Actually, the government does the saving for these workers by guaranteeing them a lifetime indexed age pension. It is the middle (and above) paid workers who need the most help to save for retirement.

It will also be interesting to see Whiteley’s stance when O’Dwyer seeks to push through changes to the governance of industry super funds and default funds. Here’s a tip, Kelly: he won’t be your friend then. My bet is that O’Dwyer will lose again on this front.

In terms of the replacement of the lifetime non-concessional cap, the government’s alternative is extremely complex and potentially as restrictive. Post-tax contributions will be limited to $100,000 a year (they can be averaged across three years), but only for those with superannuation balances under $1.6 million.

The fact the market value of these balances fluctuates on a daily basis makes this policy difficult to enforce. Is the relevant valuation when the contribution is made or at the end of the financial year?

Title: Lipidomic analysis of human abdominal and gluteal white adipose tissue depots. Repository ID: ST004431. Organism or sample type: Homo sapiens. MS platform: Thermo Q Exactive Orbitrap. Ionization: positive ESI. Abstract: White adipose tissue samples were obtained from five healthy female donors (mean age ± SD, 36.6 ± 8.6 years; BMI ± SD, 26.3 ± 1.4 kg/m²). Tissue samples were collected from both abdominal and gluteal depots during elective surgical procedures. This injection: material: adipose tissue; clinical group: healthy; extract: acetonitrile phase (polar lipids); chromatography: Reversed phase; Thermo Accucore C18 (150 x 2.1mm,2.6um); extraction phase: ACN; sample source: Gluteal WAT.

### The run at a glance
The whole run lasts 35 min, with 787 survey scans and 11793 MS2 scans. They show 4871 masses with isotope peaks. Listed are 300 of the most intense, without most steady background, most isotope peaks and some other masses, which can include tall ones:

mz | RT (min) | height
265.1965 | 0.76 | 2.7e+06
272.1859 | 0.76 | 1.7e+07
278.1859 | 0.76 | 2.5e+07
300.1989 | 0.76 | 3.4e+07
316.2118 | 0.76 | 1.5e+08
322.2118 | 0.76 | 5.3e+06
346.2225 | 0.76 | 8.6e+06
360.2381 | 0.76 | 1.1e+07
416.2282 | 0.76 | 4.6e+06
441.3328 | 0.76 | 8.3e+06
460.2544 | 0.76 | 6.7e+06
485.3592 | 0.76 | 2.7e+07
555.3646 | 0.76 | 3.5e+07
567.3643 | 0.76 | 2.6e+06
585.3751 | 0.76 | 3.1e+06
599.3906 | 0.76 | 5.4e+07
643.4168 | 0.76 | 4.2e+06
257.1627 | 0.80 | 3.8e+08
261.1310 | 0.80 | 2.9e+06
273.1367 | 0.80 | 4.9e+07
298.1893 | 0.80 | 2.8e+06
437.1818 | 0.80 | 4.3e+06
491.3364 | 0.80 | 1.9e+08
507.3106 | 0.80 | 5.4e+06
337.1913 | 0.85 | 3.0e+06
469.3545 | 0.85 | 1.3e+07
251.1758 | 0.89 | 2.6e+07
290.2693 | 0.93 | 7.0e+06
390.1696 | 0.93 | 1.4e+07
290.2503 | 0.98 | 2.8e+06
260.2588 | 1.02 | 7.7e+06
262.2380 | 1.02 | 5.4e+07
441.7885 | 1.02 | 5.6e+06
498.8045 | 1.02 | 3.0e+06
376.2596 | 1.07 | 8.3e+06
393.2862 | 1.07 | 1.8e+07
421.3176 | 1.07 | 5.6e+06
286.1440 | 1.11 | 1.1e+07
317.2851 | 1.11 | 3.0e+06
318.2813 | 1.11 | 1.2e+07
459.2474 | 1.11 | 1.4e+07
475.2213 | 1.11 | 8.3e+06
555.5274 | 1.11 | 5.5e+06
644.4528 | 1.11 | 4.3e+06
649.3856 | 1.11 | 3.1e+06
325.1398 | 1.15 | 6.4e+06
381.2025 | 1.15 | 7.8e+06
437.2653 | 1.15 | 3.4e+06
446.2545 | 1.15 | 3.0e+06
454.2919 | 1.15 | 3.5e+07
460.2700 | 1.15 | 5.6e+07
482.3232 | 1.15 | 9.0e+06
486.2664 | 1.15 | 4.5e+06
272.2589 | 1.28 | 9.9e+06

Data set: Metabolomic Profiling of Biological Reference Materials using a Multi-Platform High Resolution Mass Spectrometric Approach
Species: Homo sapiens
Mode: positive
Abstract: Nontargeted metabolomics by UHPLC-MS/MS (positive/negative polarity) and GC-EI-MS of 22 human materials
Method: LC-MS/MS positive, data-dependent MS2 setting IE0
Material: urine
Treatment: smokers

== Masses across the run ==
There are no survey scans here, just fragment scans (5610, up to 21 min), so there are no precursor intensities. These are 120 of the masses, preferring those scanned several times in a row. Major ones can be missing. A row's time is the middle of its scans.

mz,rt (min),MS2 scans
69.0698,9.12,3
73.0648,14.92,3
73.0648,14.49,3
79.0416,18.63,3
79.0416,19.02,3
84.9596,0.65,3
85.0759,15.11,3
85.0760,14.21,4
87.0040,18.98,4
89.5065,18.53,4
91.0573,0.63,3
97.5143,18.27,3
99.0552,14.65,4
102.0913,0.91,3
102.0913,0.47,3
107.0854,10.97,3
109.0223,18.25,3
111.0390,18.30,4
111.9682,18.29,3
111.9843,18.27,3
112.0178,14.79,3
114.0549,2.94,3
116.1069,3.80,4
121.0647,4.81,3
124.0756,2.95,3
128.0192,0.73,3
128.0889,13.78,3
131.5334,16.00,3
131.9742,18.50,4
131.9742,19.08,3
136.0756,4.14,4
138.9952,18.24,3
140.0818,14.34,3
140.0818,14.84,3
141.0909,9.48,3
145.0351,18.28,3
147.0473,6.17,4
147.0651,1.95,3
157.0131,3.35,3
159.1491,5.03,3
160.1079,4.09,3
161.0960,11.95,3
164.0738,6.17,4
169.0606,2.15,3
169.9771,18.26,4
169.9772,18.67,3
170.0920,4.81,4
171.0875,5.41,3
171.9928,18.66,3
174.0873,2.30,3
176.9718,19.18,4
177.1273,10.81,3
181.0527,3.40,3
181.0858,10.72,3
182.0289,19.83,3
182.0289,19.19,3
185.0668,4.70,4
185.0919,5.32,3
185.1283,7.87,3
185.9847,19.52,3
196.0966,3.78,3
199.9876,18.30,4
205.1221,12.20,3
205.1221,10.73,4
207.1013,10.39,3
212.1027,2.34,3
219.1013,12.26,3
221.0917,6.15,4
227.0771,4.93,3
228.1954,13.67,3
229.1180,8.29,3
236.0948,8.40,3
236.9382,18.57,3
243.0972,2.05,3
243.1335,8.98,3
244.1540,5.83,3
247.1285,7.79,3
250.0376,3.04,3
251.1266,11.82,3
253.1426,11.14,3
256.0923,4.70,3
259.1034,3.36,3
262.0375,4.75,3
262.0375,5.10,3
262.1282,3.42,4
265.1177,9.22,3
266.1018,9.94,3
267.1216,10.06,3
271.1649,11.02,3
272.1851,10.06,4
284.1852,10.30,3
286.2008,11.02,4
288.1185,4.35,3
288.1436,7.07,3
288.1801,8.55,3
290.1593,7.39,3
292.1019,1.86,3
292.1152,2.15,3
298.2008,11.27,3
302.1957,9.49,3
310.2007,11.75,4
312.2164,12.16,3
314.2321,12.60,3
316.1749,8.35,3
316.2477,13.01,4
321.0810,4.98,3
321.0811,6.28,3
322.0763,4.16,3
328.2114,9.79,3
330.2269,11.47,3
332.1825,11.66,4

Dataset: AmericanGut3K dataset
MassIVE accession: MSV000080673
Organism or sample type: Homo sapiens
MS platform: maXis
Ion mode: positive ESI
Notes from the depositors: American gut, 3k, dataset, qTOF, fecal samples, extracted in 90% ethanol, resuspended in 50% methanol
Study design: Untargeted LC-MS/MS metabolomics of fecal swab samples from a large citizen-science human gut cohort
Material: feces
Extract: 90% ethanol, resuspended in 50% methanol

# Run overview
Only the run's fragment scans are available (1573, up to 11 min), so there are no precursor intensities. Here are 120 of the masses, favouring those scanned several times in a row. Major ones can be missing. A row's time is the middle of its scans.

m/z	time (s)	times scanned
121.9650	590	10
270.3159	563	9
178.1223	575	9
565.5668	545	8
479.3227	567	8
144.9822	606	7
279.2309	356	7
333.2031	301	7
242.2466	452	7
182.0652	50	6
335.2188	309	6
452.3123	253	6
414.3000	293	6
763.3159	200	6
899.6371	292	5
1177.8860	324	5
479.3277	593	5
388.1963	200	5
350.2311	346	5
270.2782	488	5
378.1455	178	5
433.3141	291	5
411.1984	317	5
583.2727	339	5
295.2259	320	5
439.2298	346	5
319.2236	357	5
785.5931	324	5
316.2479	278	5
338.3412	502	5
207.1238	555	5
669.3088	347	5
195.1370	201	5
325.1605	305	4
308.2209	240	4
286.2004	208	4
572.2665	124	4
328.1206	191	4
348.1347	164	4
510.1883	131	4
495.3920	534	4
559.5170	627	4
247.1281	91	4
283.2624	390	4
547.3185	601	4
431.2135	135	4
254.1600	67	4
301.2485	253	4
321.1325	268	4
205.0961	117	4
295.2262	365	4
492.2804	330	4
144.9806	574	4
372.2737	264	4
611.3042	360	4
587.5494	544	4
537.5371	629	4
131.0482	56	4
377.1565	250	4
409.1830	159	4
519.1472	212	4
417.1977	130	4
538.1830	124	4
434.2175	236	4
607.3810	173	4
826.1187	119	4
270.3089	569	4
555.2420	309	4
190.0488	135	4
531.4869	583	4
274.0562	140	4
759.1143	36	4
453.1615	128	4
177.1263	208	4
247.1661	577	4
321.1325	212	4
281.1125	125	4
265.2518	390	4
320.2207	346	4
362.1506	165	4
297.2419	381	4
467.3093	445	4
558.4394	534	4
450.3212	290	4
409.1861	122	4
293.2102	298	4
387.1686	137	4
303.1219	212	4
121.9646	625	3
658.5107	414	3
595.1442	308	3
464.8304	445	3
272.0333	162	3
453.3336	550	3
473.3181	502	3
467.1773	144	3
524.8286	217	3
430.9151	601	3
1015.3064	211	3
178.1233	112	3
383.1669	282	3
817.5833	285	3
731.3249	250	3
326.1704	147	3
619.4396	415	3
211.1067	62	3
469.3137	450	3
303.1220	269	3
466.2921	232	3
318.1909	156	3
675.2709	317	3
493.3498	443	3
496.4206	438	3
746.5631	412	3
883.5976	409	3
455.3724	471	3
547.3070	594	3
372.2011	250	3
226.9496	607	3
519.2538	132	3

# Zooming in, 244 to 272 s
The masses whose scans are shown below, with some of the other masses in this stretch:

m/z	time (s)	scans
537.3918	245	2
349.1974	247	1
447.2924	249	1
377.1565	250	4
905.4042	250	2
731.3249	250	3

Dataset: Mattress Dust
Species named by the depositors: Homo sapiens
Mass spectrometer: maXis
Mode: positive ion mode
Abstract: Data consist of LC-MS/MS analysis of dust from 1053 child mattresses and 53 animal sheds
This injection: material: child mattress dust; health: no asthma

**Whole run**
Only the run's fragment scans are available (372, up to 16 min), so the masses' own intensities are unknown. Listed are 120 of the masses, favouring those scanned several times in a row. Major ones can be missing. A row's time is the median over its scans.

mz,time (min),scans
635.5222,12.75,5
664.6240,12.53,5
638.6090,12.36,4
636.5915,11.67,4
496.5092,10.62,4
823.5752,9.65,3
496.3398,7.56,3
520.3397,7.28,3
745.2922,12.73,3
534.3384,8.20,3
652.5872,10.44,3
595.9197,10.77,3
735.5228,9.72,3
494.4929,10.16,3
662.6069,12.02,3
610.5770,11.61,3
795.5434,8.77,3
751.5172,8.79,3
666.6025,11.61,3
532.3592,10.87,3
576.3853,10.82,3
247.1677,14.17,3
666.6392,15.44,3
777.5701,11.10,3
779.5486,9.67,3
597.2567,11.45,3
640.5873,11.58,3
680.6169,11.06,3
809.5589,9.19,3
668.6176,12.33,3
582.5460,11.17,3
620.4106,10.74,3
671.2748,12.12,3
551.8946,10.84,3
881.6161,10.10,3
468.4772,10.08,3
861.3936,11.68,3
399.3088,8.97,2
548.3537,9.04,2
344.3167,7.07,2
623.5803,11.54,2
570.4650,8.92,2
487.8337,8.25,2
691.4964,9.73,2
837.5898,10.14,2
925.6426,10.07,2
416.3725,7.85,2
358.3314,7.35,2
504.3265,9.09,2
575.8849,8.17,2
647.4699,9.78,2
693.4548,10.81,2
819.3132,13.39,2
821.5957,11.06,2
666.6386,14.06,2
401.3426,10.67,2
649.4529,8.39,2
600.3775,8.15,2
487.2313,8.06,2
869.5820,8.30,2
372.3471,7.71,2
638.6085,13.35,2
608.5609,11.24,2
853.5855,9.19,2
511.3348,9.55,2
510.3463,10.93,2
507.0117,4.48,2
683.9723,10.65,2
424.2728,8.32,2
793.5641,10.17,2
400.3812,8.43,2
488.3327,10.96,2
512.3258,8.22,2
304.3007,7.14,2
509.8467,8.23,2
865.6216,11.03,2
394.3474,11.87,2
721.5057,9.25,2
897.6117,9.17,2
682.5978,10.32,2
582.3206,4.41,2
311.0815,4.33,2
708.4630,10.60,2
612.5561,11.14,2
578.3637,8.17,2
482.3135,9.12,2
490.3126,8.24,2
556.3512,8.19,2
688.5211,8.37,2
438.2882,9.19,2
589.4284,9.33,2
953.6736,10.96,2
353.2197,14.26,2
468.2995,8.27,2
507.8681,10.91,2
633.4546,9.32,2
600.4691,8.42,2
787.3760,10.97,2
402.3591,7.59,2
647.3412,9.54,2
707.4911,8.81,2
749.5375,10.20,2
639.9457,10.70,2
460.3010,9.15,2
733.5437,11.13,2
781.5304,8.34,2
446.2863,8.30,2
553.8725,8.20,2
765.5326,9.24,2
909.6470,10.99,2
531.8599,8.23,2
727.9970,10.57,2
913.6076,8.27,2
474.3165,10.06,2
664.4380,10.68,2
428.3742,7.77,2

And what about the person who is nearly 65 and is barred from making any further contribution, but the market drops significantly after their birthday? O’Dwyer’s response no doubt would be: stiff cheddar, egged on by her protected mates in Treasury who bear no market risk at all when they retire.

What the government is clearly hoping to achieve is that, in the future, no one will be able to accumulate more than $1.6m as a final superannuation balance. At the going rate of return that retired members can earn on their bal­ances without taking on excess risk, the certain outcome is that there will be more people dependent on the Age Pension in the future. But Morrison and O’Dwyer will be long gone by then.